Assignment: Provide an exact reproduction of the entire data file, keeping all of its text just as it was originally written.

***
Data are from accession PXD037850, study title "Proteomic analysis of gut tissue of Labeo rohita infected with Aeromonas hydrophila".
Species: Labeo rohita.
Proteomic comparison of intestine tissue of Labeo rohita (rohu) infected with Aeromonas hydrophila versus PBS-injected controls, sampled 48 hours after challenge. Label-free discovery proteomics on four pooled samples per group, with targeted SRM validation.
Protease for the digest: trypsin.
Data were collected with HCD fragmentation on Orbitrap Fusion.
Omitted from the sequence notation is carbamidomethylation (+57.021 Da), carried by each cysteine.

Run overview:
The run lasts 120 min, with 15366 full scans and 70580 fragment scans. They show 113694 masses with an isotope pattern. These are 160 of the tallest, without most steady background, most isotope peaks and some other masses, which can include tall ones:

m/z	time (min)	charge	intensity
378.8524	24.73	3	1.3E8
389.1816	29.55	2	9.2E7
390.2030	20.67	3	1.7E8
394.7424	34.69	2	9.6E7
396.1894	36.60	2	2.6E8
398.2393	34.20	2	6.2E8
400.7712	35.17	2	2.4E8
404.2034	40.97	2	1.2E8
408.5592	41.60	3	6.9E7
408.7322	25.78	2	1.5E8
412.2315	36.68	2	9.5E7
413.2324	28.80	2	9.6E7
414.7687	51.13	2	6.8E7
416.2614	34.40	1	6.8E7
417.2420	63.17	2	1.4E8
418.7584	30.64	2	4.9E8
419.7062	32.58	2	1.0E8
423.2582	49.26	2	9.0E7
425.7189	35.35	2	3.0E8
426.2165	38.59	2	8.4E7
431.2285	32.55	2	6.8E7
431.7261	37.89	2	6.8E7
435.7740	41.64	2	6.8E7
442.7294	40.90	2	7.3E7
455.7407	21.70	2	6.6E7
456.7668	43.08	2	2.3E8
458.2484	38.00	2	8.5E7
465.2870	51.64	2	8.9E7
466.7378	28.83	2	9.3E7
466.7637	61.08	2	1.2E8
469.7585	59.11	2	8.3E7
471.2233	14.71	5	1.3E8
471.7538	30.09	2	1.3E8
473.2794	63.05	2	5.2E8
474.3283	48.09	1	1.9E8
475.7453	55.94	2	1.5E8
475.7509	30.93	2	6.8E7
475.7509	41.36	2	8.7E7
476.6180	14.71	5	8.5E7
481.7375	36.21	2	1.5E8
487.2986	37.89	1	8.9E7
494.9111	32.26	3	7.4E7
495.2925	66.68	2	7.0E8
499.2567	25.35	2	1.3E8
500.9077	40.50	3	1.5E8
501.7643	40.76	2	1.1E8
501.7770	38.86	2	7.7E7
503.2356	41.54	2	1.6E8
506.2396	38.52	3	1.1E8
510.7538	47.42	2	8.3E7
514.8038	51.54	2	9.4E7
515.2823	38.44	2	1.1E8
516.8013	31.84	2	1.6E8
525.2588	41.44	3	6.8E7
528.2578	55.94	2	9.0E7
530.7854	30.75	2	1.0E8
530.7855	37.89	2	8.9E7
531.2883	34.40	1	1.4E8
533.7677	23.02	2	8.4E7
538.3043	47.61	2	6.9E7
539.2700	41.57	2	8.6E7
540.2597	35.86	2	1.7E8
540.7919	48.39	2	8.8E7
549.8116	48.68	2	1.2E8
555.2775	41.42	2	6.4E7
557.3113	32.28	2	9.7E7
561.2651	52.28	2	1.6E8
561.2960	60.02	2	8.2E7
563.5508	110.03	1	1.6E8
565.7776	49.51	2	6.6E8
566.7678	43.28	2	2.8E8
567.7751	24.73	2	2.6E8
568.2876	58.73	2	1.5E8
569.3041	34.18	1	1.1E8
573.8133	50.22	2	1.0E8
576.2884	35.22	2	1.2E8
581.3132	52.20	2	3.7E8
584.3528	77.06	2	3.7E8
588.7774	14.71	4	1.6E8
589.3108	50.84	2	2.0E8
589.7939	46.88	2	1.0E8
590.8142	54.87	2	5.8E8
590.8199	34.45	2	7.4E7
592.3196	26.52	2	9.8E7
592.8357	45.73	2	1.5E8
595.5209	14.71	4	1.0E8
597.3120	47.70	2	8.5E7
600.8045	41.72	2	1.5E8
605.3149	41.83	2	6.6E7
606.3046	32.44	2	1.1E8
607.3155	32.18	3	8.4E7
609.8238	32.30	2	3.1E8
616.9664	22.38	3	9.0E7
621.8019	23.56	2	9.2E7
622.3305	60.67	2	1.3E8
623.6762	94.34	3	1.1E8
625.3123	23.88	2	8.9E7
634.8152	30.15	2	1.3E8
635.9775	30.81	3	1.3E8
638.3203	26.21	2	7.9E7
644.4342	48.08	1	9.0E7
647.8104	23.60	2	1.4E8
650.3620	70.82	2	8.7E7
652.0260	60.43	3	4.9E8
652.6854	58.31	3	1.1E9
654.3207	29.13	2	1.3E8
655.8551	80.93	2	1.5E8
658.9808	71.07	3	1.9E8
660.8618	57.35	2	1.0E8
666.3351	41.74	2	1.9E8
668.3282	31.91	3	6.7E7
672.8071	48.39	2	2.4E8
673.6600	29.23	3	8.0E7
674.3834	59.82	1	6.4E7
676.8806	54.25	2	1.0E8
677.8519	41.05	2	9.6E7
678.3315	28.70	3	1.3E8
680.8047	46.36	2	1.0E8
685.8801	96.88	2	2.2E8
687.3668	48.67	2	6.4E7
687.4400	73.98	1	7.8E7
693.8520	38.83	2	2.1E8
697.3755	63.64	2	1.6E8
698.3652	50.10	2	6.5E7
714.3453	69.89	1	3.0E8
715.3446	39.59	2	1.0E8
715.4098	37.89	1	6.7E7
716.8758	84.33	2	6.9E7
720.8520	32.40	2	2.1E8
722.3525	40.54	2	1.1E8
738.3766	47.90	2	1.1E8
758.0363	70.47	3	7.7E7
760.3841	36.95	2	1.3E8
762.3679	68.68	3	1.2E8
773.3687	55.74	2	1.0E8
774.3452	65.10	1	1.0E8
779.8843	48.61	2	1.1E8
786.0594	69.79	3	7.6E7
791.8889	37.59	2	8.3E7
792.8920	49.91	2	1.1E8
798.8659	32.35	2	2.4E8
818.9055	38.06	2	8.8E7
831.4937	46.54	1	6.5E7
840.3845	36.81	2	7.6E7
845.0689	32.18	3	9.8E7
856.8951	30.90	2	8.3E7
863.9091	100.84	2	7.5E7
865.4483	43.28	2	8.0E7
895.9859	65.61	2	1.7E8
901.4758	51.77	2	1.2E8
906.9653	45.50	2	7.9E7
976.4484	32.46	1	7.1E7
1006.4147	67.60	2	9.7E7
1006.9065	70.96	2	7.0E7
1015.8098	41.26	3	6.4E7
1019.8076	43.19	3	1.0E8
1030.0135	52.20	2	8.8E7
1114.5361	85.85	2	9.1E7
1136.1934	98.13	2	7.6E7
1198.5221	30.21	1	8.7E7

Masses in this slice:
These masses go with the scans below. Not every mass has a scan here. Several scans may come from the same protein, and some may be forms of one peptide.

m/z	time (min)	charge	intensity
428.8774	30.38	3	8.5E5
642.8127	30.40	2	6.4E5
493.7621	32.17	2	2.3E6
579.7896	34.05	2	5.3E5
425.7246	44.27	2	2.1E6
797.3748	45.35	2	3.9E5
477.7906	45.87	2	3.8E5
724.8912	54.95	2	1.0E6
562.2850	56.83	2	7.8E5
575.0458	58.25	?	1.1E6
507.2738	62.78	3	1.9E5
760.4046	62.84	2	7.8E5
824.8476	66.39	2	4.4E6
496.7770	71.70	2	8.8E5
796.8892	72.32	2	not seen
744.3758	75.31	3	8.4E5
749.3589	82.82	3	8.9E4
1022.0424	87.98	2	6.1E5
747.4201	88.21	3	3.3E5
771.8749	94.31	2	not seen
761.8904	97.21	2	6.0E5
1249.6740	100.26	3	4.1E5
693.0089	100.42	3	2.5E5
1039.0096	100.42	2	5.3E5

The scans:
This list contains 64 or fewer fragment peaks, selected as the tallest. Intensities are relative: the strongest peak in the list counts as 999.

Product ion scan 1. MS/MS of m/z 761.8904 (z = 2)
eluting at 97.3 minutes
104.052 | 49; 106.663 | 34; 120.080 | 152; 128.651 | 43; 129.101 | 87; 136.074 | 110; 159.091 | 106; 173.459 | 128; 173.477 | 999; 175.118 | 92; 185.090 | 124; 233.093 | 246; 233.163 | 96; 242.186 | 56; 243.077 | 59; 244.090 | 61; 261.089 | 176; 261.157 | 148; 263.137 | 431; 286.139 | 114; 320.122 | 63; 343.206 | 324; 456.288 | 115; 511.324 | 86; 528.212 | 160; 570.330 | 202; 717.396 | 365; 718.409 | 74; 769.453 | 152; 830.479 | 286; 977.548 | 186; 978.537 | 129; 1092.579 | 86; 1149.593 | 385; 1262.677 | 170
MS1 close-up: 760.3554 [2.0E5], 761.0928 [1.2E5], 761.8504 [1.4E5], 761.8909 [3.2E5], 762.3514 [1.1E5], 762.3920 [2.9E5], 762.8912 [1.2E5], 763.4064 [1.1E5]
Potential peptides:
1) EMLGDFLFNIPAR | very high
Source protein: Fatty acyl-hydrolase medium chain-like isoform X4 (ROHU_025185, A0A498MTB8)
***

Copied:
Data are from accession PXD037850, study title "Proteomic analysis of gut tissue of Labeo rohita infected with Aeromonas hydrophila".
Species: Labeo rohita.
Proteomic comparison of intestine tissue of Labeo rohita (rohu) infected with Aeromonas hydrophila versus PBS-injected controls, sampled 48 hours after challenge. Label-free discovery proteomics on four pooled samples per group, with targeted SRM validation.
Protease for the digest: trypsin.
Data were collected with HCD fragmentation on Orbitrap Fusion.
Omitted from the sequence notation is carbamidomethylation (+57.021 Da), carried by each cysteine.

Run overview:
The run lasts 120 min, with 15366 full scans and 70580 fragment scans. They show 113694 masses with an isotope pattern. These are 160 of the tallest, without most steady background, most isotope peaks and some other masses, which can include tall ones:

m/z	time (min)	charge	intensity
378.8524	24.73	3	1.3E8
389.1816	29.55	2	9.2E7
390.2030	20.67	3	1.7E8
394.7424	34.69	2	9.6E7
396.1894	36.60	2	2.6E8
398.2393	34.20	2	6.2E8
400.7712	35.17	2	2.4E8
404.2034	40.97	2	1.2E8
408.5592	41.60	3	6.9E7
408.7322	25.78	2	1.5E8
412.2315	36.68	2	9.5E7
413.2324	28.80	2	9.6E7
414.7687	51.13	2	6.8E7
416.2614	34.40	1	6.8E7
417.2420	63.17	2	1.4E8
418.7584	30.64	2	4.9E8
419.7062	32.58	2	1.0E8
423.2582	49.26	2	9.0E7
425.7189	35.35	2	3.0E8
426.2165	38.59	2	8.4E7
431.2285	32.55	2	6.8E7
431.7261	37.89	2	6.8E7
435.7740	41.64	2	6.8E7
442.7294	40.90	2	7.3E7
455.7407	21.70	2	6.6E7
456.7668	43.08	2	2.3E8
458.2484	38.00	2	8.5E7
465.2870	51.64	2	8.9E7
466.7378	28.83	2	9.3E7
466.7637	61.08	2	1.2E8
469.7585	59.11	2	8.3E7
471.2233	14.71	5	1.3E8
471.7538	30.09	2	1.3E8
473.2794	63.05	2	5.2E8
474.3283	48.09	1	1.9E8
475.7453	55.94	2	1.5E8
475.7509	30.93	2	6.8E7
475.7509	41.36	2	8.7E7
476.6180	14.71	5	8.5E7
481.7375	36.21	2	1.5E8
487.2986	37.89	1	8.9E7
494.9111	32.26	3	7.4E7
495.2925	66.68	2	7.0E8
499.2567	25.35	2	1.3E8
500.9077	40.50	3	1.5E8
501.7643	40.76	2	1.1E8
501.7770	38.86	2	7.7E7
503.2356	41.54	2	1.6E8
506.2396	38.52	3	1.1E8
510.7538	47.42	2	8.3E7
514.8038	51.54	2	9.4E7
515.2823	38.44	2	1.1E8
516.8013	31.84	2	1.6E8
525.2588	41.44	3	6.8E7
528.2578	55.94	2	9.0E7
530.7854	30.75	2	1.0E8
530.7855	37.89	2	8.9E7
531.2883	34.40	1	1.4E8
533.7677	23.02	2	8.4E7
538.3043	47.61	2	6.9E7
539.2700	41.57	2	8.6E7
540.2597	35.86	2	1.7E8
540.7919	48.39	2	8.8E7
549.8116	48.68	2	1.2E8
555.2775	41.42	2	6.4E7
557.3113	32.28	2	9.7E7
561.2651	52.28	2	1.6E8
561.2960	60.02	2	8.2E7
563.5508	110.03	1	1.6E8
565.7776	49.51	2	6.6E8
566.7678	43.28	2	2.8E8
567.7751	24.73	2	2.6E8
568.2876	58.73	2	1.5E8
569.3041	34.18	1	1.1E8
573.8133	50.22	2	1.0E8
576.2884	35.22	2	1.2E8
581.3132	52.20	2	3.7E8
584.3528	77.06	2	3.7E8
588.7774	14.71	4	1.6E8
589.3108	50.84	2	2.0E8
589.7939	46.88	2	1.0E8
590.8142	54.87	2	5.8E8
590.8199	34.45	2	7.4E7
592.3196	26.52	2	9.8E7
592.8357	45.73	2	1.5E8
595.5209	14.71	4	1.0E8
597.3120	47.70	2	8.5E7
600.8045	41.72	2	1.5E8
605.3149	41.83	2	6.6E7
606.3046	32.44	2	1.1E8
607.3155	32.18	3	8.4E7
609.8238	32.30	2	3.1E8
616.9664	22.38	3	9.0E7
621.8019	23.56	2	9.2E7
622.3305	60.67	2	1.3E8
623.6762	94.34	3	1.1E8
625.3123	23.88	2	8.9E7
634.8152	30.15	2	1.3E8
635.9775	30.81	3	1.3E8
638.3203	26.21	2	7.9E7
644.4342	48.08	1	9.0E7
647.8104	23.60	2	1.4E8
650.3620	70.82	2	8.7E7
652.0260	60.43	3	4.9E8
652.6854	58.31	3	1.1E9
654.3207	29.13	2	1.3E8
655.8551	80.93	2	1.5E8
658.9808	71.07	3	1.9E8
660.8618	57.35	2	1.0E8
666.3351	41.74	2	1.9E8
668.3282	31.91	3	6.7E7
672.8071	48.39	2	2.4E8
673.6600	29.23	3	8.0E7
674.3834	59.82	1	6.4E7
676.8806	54.25	2	1.0E8
677.8519	41.05	2	9.6E7
678.3315	28.70	3	1.3E8
680.8047	46.36	2	1.0E8
685.8801	96.88	2	2.2E8
687.3668	48.67	2	6.4E7
687.4400	73.98	1	7.8E7
693.8520	38.83	2	2.1E8
697.3755	63.64	2	1.6E8
698.3652	50.10	2	6.5E7
714.3453	69.89	1	3.0E8
715.3446	39.59	2	1.0E8
715.4098	37.89	1	6.7E7
716.8758	84.33	2	6.9E7
720.8520	32.40	2	2.1E8
722.3525	40.54	2	1.1E8
738.3766	47.90	2	1.1E8
758.0363	70.47	3	7.7E7
760.3841	36.95	2	1.3E8
762.3679	68.68	3	1.2E8
773.3687	55.74	2	1.0E8
774.3452	65.10	1	1.0E8
779.8843	48.61	2	1.1E8
786.0594	69.79	3	7.6E7
791.8889	37.59	2	8.3E7
792.8920	49.91	2	1.1E8
798.8659	32.35	2	2.4E8
818.9055	38.06	2	8.8E7
831.4937	46.54	1	6.5E7
840.3845	36.81	2	7.6E7
845.0689	32.18	3	9.8E7
856.8951	30.90	2	8.3E7
863.9091	100.84	2	7.5E7
865.4483	43.28	2	8.0E7
895.9859	65.61	2	1.7E8
901.4758	51.77	2	1.2E8
906.9653	45.50	2	7.9E7
976.4484	32.46	1	7.1E7
1006.4147	67.60	2	9.7E7
1006.9065	70.96	2	7.0E7
1015.8098	41.26	3	6.4E7
1019.8076	43.19	3	1.0E8
1030.0135	52.20	2	8.8E7
1114.5361	85.85	2	9.1E7
1136.1934	98.13	2	7.6E7
1198.5221	30.21	1	8.7E7

Masses in this slice:
These masses go with the scans below. Not every mass has a scan here. Several scans may come from the same protein, and some may be forms of one peptide.

m/z	time (min)	charge	intensity
428.8774	30.38	3	8.5E5
642.8127	30.40	2	6.4E5
493.7621	32.17	2	2.3E6
579.7896	34.05	2	5.3E5
425.7246	44.27	2	2.1E6
797.3748	45.35	2	3.9E5
477.7906	45.87	2	3.8E5
724.8912	54.95	2	1.0E6
562.2850	56.83	2	7.8E5
575.0458	58.25	?	1.1E6
507.2738	62.78	3	1.9E5
760.4046	62.84	2	7.8E5
824.8476	66.39	2	4.4E6
496.7770	71.70	2	8.8E5
796.8892	72.32	2	not seen
744.3758	75.31	3	8.4E5
749.3589	82.82	3	8.9E4
1022.0424	87.98	2	6.1E5
747.4201	88.21	3	3.3E5
771.8749	94.31	2	not seen
761.8904	97.21	2	6.0E5
1249.6740	100.26	3	4.1E5
693.0089	100.42	3	2.5E5
1039.0096	100.42	2	5.3E5

The scans:
This list contains 64 or fewer fragment peaks, selected as the tallest. Intensities are relative: the strongest peak in the list counts as 999.

Product ion scan 1. MS/MS of m/z 761.8904 (z = 2)
eluting at 97.3 minutes
104.052 | 49; 106.663 | 34; 120.080 | 152; 128.651 | 43; 129.101 | 87; 136.074 | 110; 159.091 | 106; 173.459 | 128; 173.477 | 999; 175.118 | 92; 185.090 | 124; 233.093 | 246; 233.163 | 96; 242.186 | 56; 243.077 | 59; 244.090 | 61; 261.089 | 176; 261.157 | 148; 263.137 | 431; 286.139 | 114; 320.122 | 63; 343.206 | 324; 456.288 | 115; 511.324 | 86; 528.212 | 160; 570.330 | 202; 717.396 | 365; 718.409 | 74; 769.453 | 152; 830.479 | 286; 977.548 | 186; 978.537 | 129; 1092.579 | 86; 1149.593 | 385; 1262.677 | 170
MS1 close-up: 760.3554 [2.0E5], 761.0928 [1.2E5], 761.8504 [1.4E5], 761.8909 [3.2E5], 762.3514 [1.1E5], 762.3920 [2.9E5], 762.8912 [1.2E5], 763.4064 [1.1E5]
Potential peptides:
1) EMLGDFLFNIPAR | very high
Source protein: Fatty acyl-hydrolase medium chain-like isoform X4 (ROHU_025185, A0A498MTB8)